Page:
“Our brains reward us with dopamine when we recognize and complete patterns. Stories are patterns. The brain recognizes the familiar beginning-middle-end structure of a story and rewards us for clearing up the ambiguity. Unfortunately, we don’t need to be accurate, just certain.

The story we tell ourselves with great certainty becomes an interpretive lens for our day-to-day experience of life. It colors our perceptions, our judgments, and eventually our decisions.

If Sally is convinced that nobody loves her, she will begin noticing every slight and seeing it as a confirmation of that “truth.” If Fred is intensely ashamed of how he has harmed a loved one, he will avoid lingering in that shame for very long. Perhaps he shifts the blame onto the one who questions him; perhaps he goes into self-punishment or profusely apologies – all ways of getting people to look away from his shame. But is he willing to talk about what it was really like? Is he willing to exchange the story he is telling himself for the fuller truth? That is where genuine humility and courage enter in.

For many years, the story I told myself was that I wasn’t trying hard enough or being good enough. I was the problem. I wasn’t willing or ready to face the truer story of my loneliness and sadness and shame – and how they got there in the first place. Or I told myself that other people would change, too afraid to confront their behaviors and tell them what it is like for me. I tolerated toxic behaviors and allowed my dignity to be stomped on. I just had to be kinder, and they would change. All the while the sensations in my body and my intuitive sense warned me: if I actually spoke the truth about how they were really behaving, they would definitely not be willing to talk about it, and would find ways to make me pay. As it turns out, my intuition was spot on. When I did speak truth, they were not willing to talk about their behaviors, and they did make me pay.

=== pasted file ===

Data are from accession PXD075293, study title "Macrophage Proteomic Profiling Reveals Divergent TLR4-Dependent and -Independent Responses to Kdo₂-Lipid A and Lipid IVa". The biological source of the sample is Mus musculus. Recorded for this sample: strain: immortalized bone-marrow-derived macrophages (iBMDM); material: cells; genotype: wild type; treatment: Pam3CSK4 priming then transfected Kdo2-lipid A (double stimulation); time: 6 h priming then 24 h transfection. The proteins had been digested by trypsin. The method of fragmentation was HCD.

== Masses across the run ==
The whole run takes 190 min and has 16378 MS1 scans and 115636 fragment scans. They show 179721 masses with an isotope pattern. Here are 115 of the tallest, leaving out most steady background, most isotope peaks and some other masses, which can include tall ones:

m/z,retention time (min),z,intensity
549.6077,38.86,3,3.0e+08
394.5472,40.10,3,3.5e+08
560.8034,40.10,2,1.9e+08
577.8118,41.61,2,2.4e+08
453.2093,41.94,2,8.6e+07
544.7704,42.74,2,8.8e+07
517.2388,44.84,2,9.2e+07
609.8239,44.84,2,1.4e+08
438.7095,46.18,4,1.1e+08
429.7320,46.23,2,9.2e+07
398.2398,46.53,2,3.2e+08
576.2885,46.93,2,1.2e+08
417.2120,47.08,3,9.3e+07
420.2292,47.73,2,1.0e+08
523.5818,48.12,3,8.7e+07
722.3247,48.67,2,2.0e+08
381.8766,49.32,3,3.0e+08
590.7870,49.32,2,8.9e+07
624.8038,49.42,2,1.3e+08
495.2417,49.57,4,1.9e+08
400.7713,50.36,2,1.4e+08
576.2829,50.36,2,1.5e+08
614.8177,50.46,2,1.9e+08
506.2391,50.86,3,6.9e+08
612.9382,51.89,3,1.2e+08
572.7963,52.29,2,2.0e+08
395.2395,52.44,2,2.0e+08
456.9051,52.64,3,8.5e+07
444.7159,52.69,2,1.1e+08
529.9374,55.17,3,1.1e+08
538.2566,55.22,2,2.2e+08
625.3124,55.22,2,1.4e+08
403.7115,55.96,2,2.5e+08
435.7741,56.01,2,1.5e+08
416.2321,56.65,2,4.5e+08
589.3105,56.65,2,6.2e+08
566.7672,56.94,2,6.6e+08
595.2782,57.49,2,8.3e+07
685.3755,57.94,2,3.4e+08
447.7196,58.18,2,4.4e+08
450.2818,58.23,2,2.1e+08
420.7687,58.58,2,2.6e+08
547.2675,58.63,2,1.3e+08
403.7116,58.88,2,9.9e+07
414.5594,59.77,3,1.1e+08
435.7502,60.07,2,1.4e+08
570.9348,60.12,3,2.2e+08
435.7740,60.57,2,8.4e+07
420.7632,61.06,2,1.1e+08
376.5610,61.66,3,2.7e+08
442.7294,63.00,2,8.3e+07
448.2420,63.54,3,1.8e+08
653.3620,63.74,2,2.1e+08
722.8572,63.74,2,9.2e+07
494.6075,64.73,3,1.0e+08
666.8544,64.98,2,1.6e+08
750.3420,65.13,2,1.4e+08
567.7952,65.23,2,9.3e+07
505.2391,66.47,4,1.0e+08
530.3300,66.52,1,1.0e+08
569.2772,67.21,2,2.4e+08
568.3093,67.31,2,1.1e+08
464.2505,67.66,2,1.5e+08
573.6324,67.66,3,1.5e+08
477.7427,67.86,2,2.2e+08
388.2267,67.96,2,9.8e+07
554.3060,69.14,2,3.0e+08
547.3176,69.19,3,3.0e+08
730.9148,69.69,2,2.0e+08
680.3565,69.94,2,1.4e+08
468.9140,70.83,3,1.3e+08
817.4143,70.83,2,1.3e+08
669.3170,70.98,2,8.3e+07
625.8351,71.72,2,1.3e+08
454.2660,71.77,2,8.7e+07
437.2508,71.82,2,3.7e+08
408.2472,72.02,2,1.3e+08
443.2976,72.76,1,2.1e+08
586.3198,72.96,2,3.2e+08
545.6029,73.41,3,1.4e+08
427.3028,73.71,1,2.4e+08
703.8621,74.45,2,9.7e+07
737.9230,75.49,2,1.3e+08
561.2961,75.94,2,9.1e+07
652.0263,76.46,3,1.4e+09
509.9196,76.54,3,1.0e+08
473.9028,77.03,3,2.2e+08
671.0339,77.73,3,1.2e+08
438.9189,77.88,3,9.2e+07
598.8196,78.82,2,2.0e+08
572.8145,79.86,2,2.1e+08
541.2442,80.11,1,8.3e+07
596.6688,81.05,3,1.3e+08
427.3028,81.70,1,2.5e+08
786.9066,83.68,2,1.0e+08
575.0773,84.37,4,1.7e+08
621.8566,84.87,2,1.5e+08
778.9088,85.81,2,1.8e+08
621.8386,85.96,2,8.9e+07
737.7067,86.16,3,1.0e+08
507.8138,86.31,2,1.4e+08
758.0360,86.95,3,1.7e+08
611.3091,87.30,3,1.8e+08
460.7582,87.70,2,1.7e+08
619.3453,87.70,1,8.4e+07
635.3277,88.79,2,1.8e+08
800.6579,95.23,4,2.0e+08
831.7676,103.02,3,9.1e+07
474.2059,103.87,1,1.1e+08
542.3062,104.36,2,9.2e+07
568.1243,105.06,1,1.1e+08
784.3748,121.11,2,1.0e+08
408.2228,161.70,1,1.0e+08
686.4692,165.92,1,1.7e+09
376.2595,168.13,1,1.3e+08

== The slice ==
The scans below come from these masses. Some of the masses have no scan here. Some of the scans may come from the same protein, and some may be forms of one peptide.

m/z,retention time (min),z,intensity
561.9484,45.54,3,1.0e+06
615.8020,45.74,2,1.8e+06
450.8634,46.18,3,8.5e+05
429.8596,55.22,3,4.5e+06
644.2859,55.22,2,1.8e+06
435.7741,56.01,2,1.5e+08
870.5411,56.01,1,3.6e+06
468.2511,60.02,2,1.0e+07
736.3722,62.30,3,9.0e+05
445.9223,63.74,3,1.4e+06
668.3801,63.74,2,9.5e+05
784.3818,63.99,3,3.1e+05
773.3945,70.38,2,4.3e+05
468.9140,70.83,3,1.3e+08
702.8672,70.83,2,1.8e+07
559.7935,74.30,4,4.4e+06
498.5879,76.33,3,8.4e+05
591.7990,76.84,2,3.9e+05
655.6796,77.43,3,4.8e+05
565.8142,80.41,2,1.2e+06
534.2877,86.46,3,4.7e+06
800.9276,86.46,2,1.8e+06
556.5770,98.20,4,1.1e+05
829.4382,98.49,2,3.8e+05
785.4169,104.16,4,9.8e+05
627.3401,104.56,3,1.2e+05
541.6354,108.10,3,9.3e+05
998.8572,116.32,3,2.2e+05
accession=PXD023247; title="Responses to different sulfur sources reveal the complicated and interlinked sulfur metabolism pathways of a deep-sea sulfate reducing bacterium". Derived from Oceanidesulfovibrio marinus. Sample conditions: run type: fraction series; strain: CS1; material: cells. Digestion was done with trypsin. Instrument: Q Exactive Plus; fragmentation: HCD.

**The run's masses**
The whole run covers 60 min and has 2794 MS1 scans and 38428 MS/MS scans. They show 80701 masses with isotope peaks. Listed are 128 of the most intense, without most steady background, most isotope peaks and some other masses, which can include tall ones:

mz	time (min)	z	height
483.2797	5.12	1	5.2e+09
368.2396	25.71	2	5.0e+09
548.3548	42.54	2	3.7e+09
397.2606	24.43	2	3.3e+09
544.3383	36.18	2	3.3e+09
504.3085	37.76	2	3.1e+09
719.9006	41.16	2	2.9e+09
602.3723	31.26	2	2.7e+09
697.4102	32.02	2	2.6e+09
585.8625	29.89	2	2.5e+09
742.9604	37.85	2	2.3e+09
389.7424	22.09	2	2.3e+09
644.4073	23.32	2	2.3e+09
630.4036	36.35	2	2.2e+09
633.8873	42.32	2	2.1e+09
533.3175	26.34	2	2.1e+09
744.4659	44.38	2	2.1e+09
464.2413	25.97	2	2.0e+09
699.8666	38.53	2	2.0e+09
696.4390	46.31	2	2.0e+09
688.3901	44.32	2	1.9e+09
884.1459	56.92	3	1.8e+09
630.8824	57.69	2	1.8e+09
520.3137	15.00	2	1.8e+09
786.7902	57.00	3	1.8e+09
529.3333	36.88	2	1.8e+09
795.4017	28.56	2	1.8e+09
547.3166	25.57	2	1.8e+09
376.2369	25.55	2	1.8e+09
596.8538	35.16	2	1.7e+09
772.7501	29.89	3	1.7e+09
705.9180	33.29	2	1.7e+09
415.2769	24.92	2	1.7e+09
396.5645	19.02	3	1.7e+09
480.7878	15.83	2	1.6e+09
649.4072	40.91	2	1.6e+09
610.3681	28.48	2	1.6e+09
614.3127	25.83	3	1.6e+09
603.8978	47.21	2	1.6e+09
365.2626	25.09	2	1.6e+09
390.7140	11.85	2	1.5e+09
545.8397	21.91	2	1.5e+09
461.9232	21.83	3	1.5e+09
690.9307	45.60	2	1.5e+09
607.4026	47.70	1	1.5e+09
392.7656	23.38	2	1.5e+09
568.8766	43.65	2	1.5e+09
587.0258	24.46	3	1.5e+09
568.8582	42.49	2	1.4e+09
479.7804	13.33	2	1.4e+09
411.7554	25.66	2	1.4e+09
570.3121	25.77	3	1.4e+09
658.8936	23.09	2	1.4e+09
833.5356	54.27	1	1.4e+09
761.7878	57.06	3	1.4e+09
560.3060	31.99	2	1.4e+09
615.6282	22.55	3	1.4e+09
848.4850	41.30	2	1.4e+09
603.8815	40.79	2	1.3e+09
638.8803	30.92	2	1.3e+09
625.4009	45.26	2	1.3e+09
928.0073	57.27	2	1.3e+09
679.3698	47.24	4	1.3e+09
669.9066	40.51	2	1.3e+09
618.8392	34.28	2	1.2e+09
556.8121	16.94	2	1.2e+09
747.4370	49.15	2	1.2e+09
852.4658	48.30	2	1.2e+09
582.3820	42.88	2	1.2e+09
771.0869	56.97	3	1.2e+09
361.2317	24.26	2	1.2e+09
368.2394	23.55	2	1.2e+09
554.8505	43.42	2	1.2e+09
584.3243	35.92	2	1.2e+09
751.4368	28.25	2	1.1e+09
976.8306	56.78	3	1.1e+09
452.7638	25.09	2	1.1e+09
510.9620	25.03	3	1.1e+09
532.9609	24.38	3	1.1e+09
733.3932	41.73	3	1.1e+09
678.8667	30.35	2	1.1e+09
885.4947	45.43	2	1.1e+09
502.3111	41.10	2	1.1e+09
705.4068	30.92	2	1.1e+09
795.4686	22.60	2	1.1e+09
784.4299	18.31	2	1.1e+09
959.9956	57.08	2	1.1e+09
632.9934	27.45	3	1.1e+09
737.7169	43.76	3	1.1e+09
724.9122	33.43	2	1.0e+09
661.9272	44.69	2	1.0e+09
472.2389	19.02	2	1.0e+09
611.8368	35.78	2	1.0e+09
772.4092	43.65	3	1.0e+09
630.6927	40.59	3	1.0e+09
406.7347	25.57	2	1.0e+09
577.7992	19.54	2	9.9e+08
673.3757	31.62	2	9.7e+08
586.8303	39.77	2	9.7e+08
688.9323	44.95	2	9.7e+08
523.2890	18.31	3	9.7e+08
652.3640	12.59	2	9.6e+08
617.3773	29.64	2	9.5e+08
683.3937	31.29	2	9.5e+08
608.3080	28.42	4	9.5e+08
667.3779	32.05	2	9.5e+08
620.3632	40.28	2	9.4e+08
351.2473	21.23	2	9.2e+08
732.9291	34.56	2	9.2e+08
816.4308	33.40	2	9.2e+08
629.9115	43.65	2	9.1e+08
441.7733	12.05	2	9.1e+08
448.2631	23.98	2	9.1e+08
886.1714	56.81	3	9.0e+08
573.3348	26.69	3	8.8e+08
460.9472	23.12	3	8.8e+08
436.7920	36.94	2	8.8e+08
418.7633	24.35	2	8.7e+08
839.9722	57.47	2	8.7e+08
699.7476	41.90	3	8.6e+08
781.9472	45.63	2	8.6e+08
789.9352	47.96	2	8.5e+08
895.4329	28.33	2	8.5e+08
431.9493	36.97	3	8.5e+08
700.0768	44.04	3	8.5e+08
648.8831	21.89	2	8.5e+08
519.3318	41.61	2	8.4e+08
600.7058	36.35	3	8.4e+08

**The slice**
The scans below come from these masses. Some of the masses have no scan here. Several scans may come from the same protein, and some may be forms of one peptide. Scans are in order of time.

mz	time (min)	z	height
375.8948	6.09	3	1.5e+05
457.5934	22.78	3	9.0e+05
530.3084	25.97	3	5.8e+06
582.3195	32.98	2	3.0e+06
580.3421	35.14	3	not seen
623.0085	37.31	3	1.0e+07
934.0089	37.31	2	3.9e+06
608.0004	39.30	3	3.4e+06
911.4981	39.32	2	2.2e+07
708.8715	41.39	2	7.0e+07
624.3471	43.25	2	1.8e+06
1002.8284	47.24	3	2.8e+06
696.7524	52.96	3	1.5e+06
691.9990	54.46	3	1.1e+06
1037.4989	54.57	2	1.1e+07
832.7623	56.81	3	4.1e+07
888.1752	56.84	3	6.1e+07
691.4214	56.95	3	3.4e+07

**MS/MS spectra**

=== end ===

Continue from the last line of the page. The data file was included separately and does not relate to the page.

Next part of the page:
As I’ve pointed out before, on the Day of Judgment, my story and yours will be fully told – in all truth. Facing the fuller truth can be scary, but it is also liberating – allowing us to come out of the shadows and become a whole person.

Knowing our human tendency to confabulate, what can we do? Two great women come to mind for me.

One is Virginia, a parishioner in my former parish, who is my grandma’s age. Like grandma, Virginia always wanted to know what all is going on. But she also had a marvelous habit of going straight to the source before repeating a rumor. “What’s going on with ___________?” she would often ask me, having heard the church ladies confabulating. I would clear up the confusion, and she would nod with understanding and satisfaction. What a gift her wisdom and discipline were! But doing so required her to abide in that uncomfortable place of not knowing all the pieces, and resisting the dopamine fix that comes with imposing an interpretation on the facts.